Bylaw or policy? This is a common question posed by boards of directors. The answer is usually apparent if you consider the different purposes of bylaw and policies.
Bylaws are the primary governance document of your organization and can be changed only by the board of directors. They are a snapshot of the topmost internal management of your organization. Bylaws tend to address static matters, such as membership, dues, committees, voting rights, and corporate name/address. Though they can be amended, bylaws are intended to remain in place for the foreseeable future.
Policies are flexible and take into account current regulatory, ethical, competitive, and social norms. In other words, topics and rules that can change are better suited for policies than bylaws. Examples include personnel policies, organizational charts, operational matters, safety policies, codes of conduct. Policies are the procedural and managerial functions that are usually more detailed and concern narrow, issue-specific matters.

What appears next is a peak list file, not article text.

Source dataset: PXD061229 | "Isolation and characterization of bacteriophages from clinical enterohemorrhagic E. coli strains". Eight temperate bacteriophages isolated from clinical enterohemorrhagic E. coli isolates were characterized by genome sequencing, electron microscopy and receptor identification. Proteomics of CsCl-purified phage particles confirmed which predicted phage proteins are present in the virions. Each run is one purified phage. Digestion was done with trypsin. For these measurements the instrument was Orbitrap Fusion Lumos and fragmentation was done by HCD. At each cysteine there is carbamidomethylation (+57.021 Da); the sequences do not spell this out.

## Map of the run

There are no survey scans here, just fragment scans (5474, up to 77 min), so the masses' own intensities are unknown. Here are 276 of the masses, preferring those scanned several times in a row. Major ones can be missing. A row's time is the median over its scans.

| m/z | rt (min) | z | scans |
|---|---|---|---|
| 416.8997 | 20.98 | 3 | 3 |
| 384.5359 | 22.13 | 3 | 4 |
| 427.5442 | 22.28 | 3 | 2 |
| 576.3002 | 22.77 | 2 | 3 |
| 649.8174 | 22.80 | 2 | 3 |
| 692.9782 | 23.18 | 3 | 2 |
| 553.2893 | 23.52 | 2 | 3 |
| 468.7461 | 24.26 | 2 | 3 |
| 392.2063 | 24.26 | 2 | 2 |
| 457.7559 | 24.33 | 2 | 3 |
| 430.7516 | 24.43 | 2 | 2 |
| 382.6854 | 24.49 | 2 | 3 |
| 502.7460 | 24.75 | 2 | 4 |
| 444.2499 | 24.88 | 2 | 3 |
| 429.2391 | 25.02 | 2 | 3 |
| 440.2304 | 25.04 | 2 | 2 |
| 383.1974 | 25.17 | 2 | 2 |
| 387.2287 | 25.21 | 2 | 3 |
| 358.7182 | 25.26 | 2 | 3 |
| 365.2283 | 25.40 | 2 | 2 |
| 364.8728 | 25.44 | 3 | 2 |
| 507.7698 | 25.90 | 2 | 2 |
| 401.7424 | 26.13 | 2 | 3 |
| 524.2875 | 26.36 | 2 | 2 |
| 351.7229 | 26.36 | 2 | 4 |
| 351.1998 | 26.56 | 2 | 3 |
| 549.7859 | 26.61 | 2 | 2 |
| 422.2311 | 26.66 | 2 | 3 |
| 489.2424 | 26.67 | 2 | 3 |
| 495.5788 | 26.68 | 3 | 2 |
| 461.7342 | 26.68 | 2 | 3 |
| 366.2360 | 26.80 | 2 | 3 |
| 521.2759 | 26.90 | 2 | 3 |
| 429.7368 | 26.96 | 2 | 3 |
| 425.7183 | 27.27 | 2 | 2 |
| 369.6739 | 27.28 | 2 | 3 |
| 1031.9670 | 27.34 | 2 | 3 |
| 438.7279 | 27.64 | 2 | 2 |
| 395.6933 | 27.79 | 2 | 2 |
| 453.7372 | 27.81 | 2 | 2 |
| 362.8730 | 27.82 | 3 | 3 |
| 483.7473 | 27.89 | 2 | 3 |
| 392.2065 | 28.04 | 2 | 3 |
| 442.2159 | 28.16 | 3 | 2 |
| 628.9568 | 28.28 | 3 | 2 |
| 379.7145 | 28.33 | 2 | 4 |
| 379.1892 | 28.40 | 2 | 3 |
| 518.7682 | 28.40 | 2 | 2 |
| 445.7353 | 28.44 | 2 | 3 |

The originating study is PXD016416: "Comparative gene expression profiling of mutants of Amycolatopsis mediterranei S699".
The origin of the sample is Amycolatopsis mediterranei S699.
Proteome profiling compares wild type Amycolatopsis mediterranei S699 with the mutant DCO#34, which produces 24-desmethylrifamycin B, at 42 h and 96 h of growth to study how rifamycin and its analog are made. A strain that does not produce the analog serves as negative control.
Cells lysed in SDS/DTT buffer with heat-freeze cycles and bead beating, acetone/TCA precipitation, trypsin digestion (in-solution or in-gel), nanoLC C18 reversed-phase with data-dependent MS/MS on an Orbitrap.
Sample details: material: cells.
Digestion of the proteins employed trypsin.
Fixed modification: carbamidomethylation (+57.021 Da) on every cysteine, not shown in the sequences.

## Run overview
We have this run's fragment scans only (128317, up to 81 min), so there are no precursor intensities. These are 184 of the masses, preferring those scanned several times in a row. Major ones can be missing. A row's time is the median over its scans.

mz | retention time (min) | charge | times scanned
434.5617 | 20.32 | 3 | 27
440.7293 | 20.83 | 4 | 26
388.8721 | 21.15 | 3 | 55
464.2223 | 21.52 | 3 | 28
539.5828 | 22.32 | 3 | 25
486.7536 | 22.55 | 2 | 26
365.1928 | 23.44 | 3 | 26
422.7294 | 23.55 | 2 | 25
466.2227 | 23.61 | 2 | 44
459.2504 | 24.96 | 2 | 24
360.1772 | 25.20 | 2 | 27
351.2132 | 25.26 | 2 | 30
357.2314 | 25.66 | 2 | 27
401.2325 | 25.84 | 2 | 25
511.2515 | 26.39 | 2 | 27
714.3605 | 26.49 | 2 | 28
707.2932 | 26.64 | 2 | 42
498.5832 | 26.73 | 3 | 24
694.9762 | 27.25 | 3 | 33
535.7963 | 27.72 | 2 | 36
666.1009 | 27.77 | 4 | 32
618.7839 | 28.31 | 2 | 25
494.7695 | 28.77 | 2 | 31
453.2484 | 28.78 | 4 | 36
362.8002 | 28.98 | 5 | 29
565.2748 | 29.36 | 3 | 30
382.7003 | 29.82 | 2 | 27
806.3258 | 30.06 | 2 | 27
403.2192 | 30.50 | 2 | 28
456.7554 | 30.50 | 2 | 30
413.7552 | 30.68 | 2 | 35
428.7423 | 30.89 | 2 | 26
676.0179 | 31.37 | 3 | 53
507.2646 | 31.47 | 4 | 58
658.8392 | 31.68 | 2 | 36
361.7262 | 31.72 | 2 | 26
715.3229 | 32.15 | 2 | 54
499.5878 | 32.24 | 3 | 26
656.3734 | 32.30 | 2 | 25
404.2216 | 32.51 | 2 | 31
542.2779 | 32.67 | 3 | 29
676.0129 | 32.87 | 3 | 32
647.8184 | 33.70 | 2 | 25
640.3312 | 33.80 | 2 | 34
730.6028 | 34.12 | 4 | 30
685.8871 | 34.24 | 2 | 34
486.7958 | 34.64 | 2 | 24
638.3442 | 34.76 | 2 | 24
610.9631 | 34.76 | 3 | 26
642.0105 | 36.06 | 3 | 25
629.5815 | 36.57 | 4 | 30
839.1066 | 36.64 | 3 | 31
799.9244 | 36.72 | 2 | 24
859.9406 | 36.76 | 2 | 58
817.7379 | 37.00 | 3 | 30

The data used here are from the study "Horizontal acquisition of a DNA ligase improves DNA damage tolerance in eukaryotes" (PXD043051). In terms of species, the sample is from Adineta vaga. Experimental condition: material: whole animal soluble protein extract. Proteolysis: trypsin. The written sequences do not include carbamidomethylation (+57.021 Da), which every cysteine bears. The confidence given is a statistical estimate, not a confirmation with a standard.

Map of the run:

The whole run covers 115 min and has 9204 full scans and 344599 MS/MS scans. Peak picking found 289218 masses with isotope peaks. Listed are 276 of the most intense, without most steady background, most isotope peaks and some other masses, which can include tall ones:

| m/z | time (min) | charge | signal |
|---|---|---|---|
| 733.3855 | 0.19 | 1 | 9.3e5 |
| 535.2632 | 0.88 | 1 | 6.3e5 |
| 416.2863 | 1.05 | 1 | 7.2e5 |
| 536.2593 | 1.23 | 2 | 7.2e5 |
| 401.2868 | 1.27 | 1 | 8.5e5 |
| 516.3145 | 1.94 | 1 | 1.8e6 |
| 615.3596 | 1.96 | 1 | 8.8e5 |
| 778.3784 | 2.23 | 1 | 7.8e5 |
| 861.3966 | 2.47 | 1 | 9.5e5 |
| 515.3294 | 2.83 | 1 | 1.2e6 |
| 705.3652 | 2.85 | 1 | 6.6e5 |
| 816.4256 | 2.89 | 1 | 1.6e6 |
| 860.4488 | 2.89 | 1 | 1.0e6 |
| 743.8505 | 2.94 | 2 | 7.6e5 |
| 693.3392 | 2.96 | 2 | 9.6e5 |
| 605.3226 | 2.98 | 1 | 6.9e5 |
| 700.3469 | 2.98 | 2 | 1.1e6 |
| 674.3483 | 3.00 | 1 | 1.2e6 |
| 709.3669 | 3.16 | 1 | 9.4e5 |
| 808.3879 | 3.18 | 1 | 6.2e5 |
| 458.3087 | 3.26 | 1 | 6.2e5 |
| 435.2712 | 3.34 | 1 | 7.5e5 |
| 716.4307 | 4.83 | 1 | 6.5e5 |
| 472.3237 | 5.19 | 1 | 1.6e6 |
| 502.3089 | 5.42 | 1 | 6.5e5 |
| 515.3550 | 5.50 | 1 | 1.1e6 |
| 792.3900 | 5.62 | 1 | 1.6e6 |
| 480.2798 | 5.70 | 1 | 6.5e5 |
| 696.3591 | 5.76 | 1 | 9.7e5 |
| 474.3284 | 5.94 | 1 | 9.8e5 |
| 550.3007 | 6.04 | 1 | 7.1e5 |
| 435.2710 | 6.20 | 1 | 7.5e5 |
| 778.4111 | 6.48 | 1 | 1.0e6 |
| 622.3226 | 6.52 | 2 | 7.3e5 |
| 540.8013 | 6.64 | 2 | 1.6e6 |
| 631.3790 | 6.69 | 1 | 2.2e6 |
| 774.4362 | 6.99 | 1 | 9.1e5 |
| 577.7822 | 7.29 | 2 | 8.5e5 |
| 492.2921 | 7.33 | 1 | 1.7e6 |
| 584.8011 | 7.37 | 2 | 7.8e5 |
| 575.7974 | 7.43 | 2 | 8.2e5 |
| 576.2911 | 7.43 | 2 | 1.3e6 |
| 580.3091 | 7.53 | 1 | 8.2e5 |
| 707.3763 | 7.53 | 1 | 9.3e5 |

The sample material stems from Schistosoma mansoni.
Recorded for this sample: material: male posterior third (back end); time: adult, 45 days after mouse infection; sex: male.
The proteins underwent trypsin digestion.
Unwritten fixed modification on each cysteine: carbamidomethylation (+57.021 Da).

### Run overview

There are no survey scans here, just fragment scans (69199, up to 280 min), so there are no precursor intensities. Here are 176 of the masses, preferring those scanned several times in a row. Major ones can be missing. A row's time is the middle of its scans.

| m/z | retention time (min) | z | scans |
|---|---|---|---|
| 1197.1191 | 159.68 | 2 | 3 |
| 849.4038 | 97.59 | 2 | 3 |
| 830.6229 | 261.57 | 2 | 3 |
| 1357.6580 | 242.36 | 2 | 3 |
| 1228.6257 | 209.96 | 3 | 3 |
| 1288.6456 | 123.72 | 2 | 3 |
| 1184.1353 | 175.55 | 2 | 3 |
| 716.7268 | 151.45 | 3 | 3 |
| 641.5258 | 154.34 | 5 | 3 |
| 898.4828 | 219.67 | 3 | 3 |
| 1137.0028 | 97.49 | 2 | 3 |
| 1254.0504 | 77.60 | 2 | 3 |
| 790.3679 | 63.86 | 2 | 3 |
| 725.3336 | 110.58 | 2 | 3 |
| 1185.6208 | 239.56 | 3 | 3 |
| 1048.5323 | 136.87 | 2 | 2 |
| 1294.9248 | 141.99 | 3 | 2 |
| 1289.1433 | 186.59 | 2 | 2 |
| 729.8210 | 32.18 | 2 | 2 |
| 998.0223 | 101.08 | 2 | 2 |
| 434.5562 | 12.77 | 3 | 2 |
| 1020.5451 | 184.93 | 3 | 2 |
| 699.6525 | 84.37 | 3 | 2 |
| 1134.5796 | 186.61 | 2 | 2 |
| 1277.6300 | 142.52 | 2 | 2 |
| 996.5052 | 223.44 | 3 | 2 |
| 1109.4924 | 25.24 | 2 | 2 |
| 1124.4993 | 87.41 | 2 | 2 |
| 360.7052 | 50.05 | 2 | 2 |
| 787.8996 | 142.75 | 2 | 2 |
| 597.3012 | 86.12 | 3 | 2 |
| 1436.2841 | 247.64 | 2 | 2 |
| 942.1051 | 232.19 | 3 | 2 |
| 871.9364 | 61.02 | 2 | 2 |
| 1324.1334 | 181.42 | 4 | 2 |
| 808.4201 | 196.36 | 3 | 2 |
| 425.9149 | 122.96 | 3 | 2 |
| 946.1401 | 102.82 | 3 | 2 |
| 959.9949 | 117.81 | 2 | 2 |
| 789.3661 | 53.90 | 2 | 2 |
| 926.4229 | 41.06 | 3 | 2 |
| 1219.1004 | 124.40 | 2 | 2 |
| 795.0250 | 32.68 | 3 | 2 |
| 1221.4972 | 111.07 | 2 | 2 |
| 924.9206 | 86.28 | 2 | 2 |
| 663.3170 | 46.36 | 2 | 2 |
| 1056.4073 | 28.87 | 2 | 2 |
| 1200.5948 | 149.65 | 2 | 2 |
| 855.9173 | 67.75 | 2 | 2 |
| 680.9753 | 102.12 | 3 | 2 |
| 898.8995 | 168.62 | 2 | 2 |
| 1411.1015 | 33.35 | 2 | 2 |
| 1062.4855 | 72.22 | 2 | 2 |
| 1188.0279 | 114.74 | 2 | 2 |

In short, if the matter should be etched in the proverbial stone, it is probably a bylaw. If it is likely to change as business practices, technology, and laws evolve, it should probably be a policy.
Christine Jarzab Kuntz is an attorney specializing in the life cycle of businesses and nonprofit organizations. She is enthusiastic to share her knowledge, tools, and tips with the business and nonprofit community. She enjoys the excitement of tutoring start-ups, tackling the challenges of established businesses, and counseling her clients' transitions through all stages of the business life cycle.